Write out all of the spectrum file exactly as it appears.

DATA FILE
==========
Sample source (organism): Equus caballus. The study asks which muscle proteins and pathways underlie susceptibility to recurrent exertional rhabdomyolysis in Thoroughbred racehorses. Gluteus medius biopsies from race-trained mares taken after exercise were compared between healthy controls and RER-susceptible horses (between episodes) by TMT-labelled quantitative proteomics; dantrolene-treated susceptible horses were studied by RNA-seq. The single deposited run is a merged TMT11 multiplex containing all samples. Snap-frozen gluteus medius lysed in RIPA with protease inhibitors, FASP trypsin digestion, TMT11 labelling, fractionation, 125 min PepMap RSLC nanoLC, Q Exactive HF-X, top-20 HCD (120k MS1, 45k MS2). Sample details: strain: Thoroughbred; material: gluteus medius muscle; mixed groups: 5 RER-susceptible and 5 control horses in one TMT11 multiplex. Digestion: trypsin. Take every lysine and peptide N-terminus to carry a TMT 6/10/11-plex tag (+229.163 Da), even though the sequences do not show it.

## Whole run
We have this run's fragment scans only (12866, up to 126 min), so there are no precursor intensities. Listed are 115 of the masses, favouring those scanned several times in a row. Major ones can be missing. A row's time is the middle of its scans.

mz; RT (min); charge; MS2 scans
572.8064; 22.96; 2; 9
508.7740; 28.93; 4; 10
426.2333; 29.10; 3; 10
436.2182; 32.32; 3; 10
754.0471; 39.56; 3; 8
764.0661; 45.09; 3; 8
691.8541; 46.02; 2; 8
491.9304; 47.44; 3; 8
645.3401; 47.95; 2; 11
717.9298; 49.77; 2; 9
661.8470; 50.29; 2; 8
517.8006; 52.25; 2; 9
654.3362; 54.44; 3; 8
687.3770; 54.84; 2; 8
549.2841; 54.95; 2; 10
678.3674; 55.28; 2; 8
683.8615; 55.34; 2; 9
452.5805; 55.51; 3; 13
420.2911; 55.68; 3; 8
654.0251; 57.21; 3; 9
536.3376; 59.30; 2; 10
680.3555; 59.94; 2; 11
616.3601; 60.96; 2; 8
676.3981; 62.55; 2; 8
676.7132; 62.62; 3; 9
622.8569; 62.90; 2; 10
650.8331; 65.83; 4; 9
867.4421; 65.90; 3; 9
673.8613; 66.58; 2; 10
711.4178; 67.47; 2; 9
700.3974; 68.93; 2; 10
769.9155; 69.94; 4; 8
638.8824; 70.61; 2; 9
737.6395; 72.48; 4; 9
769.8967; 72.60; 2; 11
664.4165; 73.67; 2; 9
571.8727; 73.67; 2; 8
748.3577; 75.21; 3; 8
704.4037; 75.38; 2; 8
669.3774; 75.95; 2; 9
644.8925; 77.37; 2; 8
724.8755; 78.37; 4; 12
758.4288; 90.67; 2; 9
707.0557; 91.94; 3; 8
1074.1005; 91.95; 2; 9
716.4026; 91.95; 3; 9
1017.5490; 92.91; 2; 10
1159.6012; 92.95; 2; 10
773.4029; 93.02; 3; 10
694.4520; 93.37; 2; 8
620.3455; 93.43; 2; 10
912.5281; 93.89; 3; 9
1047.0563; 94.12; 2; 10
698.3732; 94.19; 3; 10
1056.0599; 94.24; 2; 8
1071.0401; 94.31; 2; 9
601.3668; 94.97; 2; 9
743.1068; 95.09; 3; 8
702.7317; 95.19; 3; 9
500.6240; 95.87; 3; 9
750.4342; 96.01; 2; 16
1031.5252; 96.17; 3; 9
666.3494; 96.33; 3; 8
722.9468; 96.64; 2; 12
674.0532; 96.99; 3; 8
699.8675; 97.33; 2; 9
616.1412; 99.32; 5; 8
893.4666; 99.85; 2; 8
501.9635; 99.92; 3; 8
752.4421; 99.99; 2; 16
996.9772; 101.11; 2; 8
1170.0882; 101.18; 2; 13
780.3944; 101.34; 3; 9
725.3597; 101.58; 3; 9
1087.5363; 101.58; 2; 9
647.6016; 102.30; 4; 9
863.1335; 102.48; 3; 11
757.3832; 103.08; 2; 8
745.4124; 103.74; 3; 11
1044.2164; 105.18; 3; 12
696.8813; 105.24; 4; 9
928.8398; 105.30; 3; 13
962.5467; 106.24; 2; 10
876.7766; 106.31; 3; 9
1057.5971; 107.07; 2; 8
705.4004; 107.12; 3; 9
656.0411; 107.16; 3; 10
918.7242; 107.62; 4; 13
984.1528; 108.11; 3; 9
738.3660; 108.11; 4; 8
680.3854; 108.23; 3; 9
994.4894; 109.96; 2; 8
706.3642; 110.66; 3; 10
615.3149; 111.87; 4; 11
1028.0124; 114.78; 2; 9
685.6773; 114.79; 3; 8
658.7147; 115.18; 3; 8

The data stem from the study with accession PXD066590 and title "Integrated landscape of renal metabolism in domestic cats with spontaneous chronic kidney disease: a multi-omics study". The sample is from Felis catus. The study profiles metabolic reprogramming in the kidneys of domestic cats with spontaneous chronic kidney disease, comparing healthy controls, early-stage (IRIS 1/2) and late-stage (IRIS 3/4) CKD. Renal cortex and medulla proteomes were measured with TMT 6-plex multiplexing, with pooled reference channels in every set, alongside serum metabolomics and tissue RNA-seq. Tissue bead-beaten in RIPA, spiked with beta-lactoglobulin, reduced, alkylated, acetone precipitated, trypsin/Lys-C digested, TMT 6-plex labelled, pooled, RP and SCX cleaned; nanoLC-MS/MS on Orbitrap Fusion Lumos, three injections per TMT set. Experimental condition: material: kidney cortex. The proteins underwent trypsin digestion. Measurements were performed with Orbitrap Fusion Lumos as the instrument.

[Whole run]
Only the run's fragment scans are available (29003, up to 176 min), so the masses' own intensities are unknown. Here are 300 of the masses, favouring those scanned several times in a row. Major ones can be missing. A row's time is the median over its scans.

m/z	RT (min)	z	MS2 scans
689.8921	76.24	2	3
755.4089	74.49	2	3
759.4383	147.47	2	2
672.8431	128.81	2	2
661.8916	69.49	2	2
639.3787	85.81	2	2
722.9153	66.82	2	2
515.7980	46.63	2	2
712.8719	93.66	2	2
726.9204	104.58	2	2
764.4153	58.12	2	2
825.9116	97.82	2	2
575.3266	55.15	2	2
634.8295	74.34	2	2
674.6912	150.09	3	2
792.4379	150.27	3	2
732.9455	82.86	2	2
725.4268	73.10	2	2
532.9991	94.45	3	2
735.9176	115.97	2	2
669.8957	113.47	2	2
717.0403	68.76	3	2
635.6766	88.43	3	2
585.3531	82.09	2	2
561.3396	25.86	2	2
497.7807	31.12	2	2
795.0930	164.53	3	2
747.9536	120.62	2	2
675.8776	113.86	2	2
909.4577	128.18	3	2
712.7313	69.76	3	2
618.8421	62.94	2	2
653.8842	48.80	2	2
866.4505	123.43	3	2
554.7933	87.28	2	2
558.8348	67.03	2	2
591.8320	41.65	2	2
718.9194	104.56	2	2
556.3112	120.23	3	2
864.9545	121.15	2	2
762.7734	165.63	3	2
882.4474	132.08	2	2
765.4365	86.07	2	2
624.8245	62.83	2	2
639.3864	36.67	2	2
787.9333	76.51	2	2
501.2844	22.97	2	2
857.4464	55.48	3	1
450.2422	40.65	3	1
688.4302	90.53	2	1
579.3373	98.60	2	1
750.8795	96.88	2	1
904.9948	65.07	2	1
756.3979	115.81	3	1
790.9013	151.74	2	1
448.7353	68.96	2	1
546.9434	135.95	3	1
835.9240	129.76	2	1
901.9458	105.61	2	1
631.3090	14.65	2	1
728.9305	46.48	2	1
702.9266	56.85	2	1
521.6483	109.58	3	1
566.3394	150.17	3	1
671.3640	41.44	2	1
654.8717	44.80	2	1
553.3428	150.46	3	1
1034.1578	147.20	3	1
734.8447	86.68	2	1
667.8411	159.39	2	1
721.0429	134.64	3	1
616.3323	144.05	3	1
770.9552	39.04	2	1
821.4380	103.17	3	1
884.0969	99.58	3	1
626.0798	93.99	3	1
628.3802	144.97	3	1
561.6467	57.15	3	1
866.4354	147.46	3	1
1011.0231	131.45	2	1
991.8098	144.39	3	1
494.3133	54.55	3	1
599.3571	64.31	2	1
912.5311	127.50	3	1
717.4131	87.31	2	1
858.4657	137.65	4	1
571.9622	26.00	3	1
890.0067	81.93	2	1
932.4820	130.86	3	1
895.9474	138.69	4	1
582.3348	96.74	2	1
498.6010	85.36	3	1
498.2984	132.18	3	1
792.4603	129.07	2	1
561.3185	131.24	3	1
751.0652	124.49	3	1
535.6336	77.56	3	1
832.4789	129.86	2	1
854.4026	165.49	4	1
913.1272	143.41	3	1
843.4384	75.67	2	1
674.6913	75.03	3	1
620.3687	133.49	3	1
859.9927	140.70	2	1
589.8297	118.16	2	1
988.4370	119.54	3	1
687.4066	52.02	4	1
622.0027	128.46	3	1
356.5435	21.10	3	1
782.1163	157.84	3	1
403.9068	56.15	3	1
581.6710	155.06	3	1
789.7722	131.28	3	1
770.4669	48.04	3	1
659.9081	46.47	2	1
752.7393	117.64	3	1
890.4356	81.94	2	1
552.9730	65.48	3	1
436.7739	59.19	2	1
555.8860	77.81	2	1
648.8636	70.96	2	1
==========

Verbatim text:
Sample source (organism): Equus caballus. The study asks which muscle proteins and pathways underlie susceptibility to recurrent exertional rhabdomyolysis in Thoroughbred racehorses. Gluteus medius biopsies from race-trained mares taken after exercise were compared between healthy controls and RER-susceptible horses (between episodes) by TMT-labelled quantitative proteomics; dantrolene-treated susceptible horses were studied by RNA-seq. The single deposited run is a merged TMT11 multiplex containing all samples. Snap-frozen gluteus medius lysed in RIPA with protease inhibitors, FASP trypsin digestion, TMT11 labelling, fractionation, 125 min PepMap RSLC nanoLC, Q Exactive HF-X, top-20 HCD (120k MS1, 45k MS2). Sample details: strain: Thoroughbred; material: gluteus medius muscle; mixed groups: 5 RER-susceptible and 5 control horses in one TMT11 multiplex. Digestion: trypsin. Take every lysine and peptide N-terminus to carry a TMT 6/10/11-plex tag (+229.163 Da), even though the sequences do not show it.

## Whole run
We have this run's fragment scans only (12866, up to 126 min), so there are no precursor intensities. Listed are 115 of the masses, favouring those scanned several times in a row. Major ones can be missing. A row's time is the middle of its scans.

mz; RT (min); charge; MS2 scans
572.8064; 22.96; 2; 9
508.7740; 28.93; 4; 10
426.2333; 29.10; 3; 10
436.2182; 32.32; 3; 10
754.0471; 39.56; 3; 8
764.0661; 45.09; 3; 8
691.8541; 46.02; 2; 8
491.9304; 47.44; 3; 8
645.3401; 47.95; 2; 11
717.9298; 49.77; 2; 9
661.8470; 50.29; 2; 8
517.8006; 52.25; 2; 9
654.3362; 54.44; 3; 8
687.3770; 54.84; 2; 8
549.2841; 54.95; 2; 10
678.3674; 55.28; 2; 8
683.8615; 55.34; 2; 9
452.5805; 55.51; 3; 13
420.2911; 55.68; 3; 8
654.0251; 57.21; 3; 9
536.3376; 59.30; 2; 10
680.3555; 59.94; 2; 11
616.3601; 60.96; 2; 8
676.3981; 62.55; 2; 8
676.7132; 62.62; 3; 9
622.8569; 62.90; 2; 10
650.8331; 65.83; 4; 9
867.4421; 65.90; 3; 9
673.8613; 66.58; 2; 10
711.4178; 67.47; 2; 9
700.3974; 68.93; 2; 10
769.9155; 69.94; 4; 8
638.8824; 70.61; 2; 9
737.6395; 72.48; 4; 9
769.8967; 72.60; 2; 11
664.4165; 73.67; 2; 9
571.8727; 73.67; 2; 8
748.3577; 75.21; 3; 8
704.4037; 75.38; 2; 8
669.3774; 75.95; 2; 9
644.8925; 77.37; 2; 8
724.8755; 78.37; 4; 12
758.4288; 90.67; 2; 9
707.0557; 91.94; 3; 8
1074.1005; 91.95; 2; 9
716.4026; 91.95; 3; 9
1017.5490; 92.91; 2; 10
1159.6012; 92.95; 2; 10
773.4029; 93.02; 3; 10
694.4520; 93.37; 2; 8
620.3455; 93.43; 2; 10
912.5281; 93.89; 3; 9
1047.0563; 94.12; 2; 10
698.3732; 94.19; 3; 10
1056.0599; 94.24; 2; 8
1071.0401; 94.31; 2; 9
601.3668; 94.97; 2; 9
743.1068; 95.09; 3; 8
702.7317; 95.19; 3; 9
500.6240; 95.87; 3; 9
750.4342; 96.01; 2; 16
1031.5252; 96.17; 3; 9
666.3494; 96.33; 3; 8
722.9468; 96.64; 2; 12
674.0532; 96.99; 3; 8
699.8675; 97.33; 2; 9
616.1412; 99.32; 5; 8
893.4666; 99.85; 2; 8
501.9635; 99.92; 3; 8
752.4421; 99.99; 2; 16
996.9772; 101.11; 2; 8
1170.0882; 101.18; 2; 13
780.3944; 101.34; 3; 9
725.3597; 101.58; 3; 9
1087.5363; 101.58; 2; 9
647.6016; 102.30; 4; 9
863.1335; 102.48; 3; 11
757.3832; 103.08; 2; 8
745.4124; 103.74; 3; 11
1044.2164; 105.18; 3; 12
696.8813; 105.24; 4; 9
928.8398; 105.30; 3; 13
962.5467; 106.24; 2; 10
876.7766; 106.31; 3; 9
1057.5971; 107.07; 2; 8
705.4004; 107.12; 3; 9
656.0411; 107.16; 3; 10
918.7242; 107.62; 4; 13
984.1528; 108.11; 3; 9
738.3660; 108.11; 4; 8
680.3854; 108.23; 3; 9
994.4894; 109.96; 2; 8
706.3642; 110.66; 3; 10
615.3149; 111.87; 4; 11
1028.0124; 114.78; 2; 9
685.6773; 114.79; 3; 8
658.7147; 115.18; 3; 8

The data stem from the study with accession PXD066590 and title "Integrated landscape of renal metabolism in domestic cats with spontaneous chronic kidney disease: a multi-omics study". The sample is from Felis catus. The study profiles metabolic reprogramming in the kidneys of domestic cats with spontaneous chronic kidney disease, comparing healthy controls, early-stage (IRIS 1/2) and late-stage (IRIS 3/4) CKD. Renal cortex and medulla proteomes were measured with TMT 6-plex multiplexing, with pooled reference channels in every set, alongside serum metabolomics and tissue RNA-seq. Tissue bead-beaten in RIPA, spiked with beta-lactoglobulin, reduced, alkylated, acetone precipitated, trypsin/Lys-C digested, TMT 6-plex labelled, pooled, RP and SCX cleaned; nanoLC-MS/MS on Orbitrap Fusion Lumos, three injections per TMT set. Experimental condition: material: kidney cortex. The proteins underwent trypsin digestion. Measurements were performed with Orbitrap Fusion Lumos as the instrument.

[Whole run]
Only the run's fragment scans are available (29003, up to 176 min), so the masses' own intensities are unknown. Here are 300 of the masses, favouring those scanned several times in a row. Major ones can be missing. A row's time is the median over its scans.

m/z	RT (min)	z	MS2 scans
689.8921	76.24	2	3
755.4089	74.49	2	3
759.4383	147.47	2	2
672.8431	128.81	2	2
661.8916	69.49	2	2
639.3787	85.81	2	2
722.9153	66.82	2	2
515.7980	46.63	2	2
712.8719	93.66	2	2
726.9204	104.58	2	2
764.4153	58.12	2	2
825.9116	97.82	2	2
575.3266	55.15	2	2
634.8295	74.34	2	2
674.6912	150.09	3	2
792.4379	150.27	3	2
732.9455	82.86	2	2
725.4268	73.10	2	2
532.9991	94.45	3	2
735.9176	115.97	2	2
669.8957	113.47	2	2
717.0403	68.76	3	2
635.6766	88.43	3	2
585.3531	82.09	2	2
561.3396	25.86	2	2
497.7807	31.12	2	2
795.0930	164.53	3	2
747.9536	120.62	2	2
675.8776	113.86	2	2
909.4577	128.18	3	2
712.7313	69.76	3	2
618.8421	62.94	2	2
653.8842	48.80	2	2
866.4505	123.43	3	2
554.7933	87.28	2	2
558.8348	67.03	2	2
591.8320	41.65	2	2
718.9194	104.56	2	2
556.3112	120.23	3	2
864.9545	121.15	2	2
762.7734	165.63	3	2
882.4474	132.08	2	2
765.4365	86.07	2	2
624.8245	62.83	2	2
639.3864	36.67	2	2
787.9333	76.51	2	2
501.2844	22.97	2	2
857.4464	55.48	3	1
450.2422	40.65	3	1
688.4302	90.53	2	1
579.3373	98.60	2	1
750.8795	96.88	2	1
904.9948	65.07	2	1
756.3979	115.81	3	1
790.9013	151.74	2	1
448.7353	68.96	2	1
546.9434	135.95	3	1
835.9240	129.76	2	1
901.9458	105.61	2	1
631.3090	14.65	2	1
728.9305	46.48	2	1
702.9266	56.85	2	1
521.6483	109.58	3	1
566.3394	150.17	3	1
671.3640	41.44	2	1
654.8717	44.80	2	1
553.3428	150.46	3	1
1034.1578	147.20	3	1
734.8447	86.68	2	1
667.8411	159.39	2	1
721.0429	134.64	3	1
616.3323	144.05	3	1
770.9552	39.04	2	1
821.4380	103.17	3	1
884.0969	99.58	3	1
626.0798	93.99	3	1
628.3802	144.97	3	1
561.6467	57.15	3	1
866.4354	147.46	3	1
1011.0231	131.45	2	1
991.8098	144.39	3	1
494.3133	54.55	3	1
599.3571	64.31	2	1
912.5311	127.50	3	1
717.4131	87.31	2	1
858.4657	137.65	4	1
571.9622	26.00	3	1
890.0067	81.93	2	1
932.4820	130.86	3	1
895.9474	138.69	4	1
582.3348	96.74	2	1
498.6010	85.36	3	1
498.2984	132.18	3	1
792.4603	129.07	2	1
561.3185	131.24	3	1
751.0652	124.49	3	1
535.6336	77.56	3	1
832.4789	129.86	2	1
854.4026	165.49	4	1
913.1272	143.41	3	1
843.4384	75.67	2	1
674.6913	75.03	3	1
620.3687	133.49	3	1
859.9927	140.70	2	1
589.8297	118.16	2	1
988.4370	119.54	3	1
687.4066	52.02	4	1
622.0027	128.46	3	1
356.5435	21.10	3	1
782.1163	157.84	3	1
403.9068	56.15	3	1
581.6710	155.06	3	1
789.7722	131.28	3	1
770.4669	48.04	3	1
659.9081	46.47	2	1
752.7393	117.64	3	1
890.4356	81.94	2	1
552.9730	65.48	3	1
436.7739	59.19	2	1
555.8860	77.81	2	1
648.8636	70.96	2	1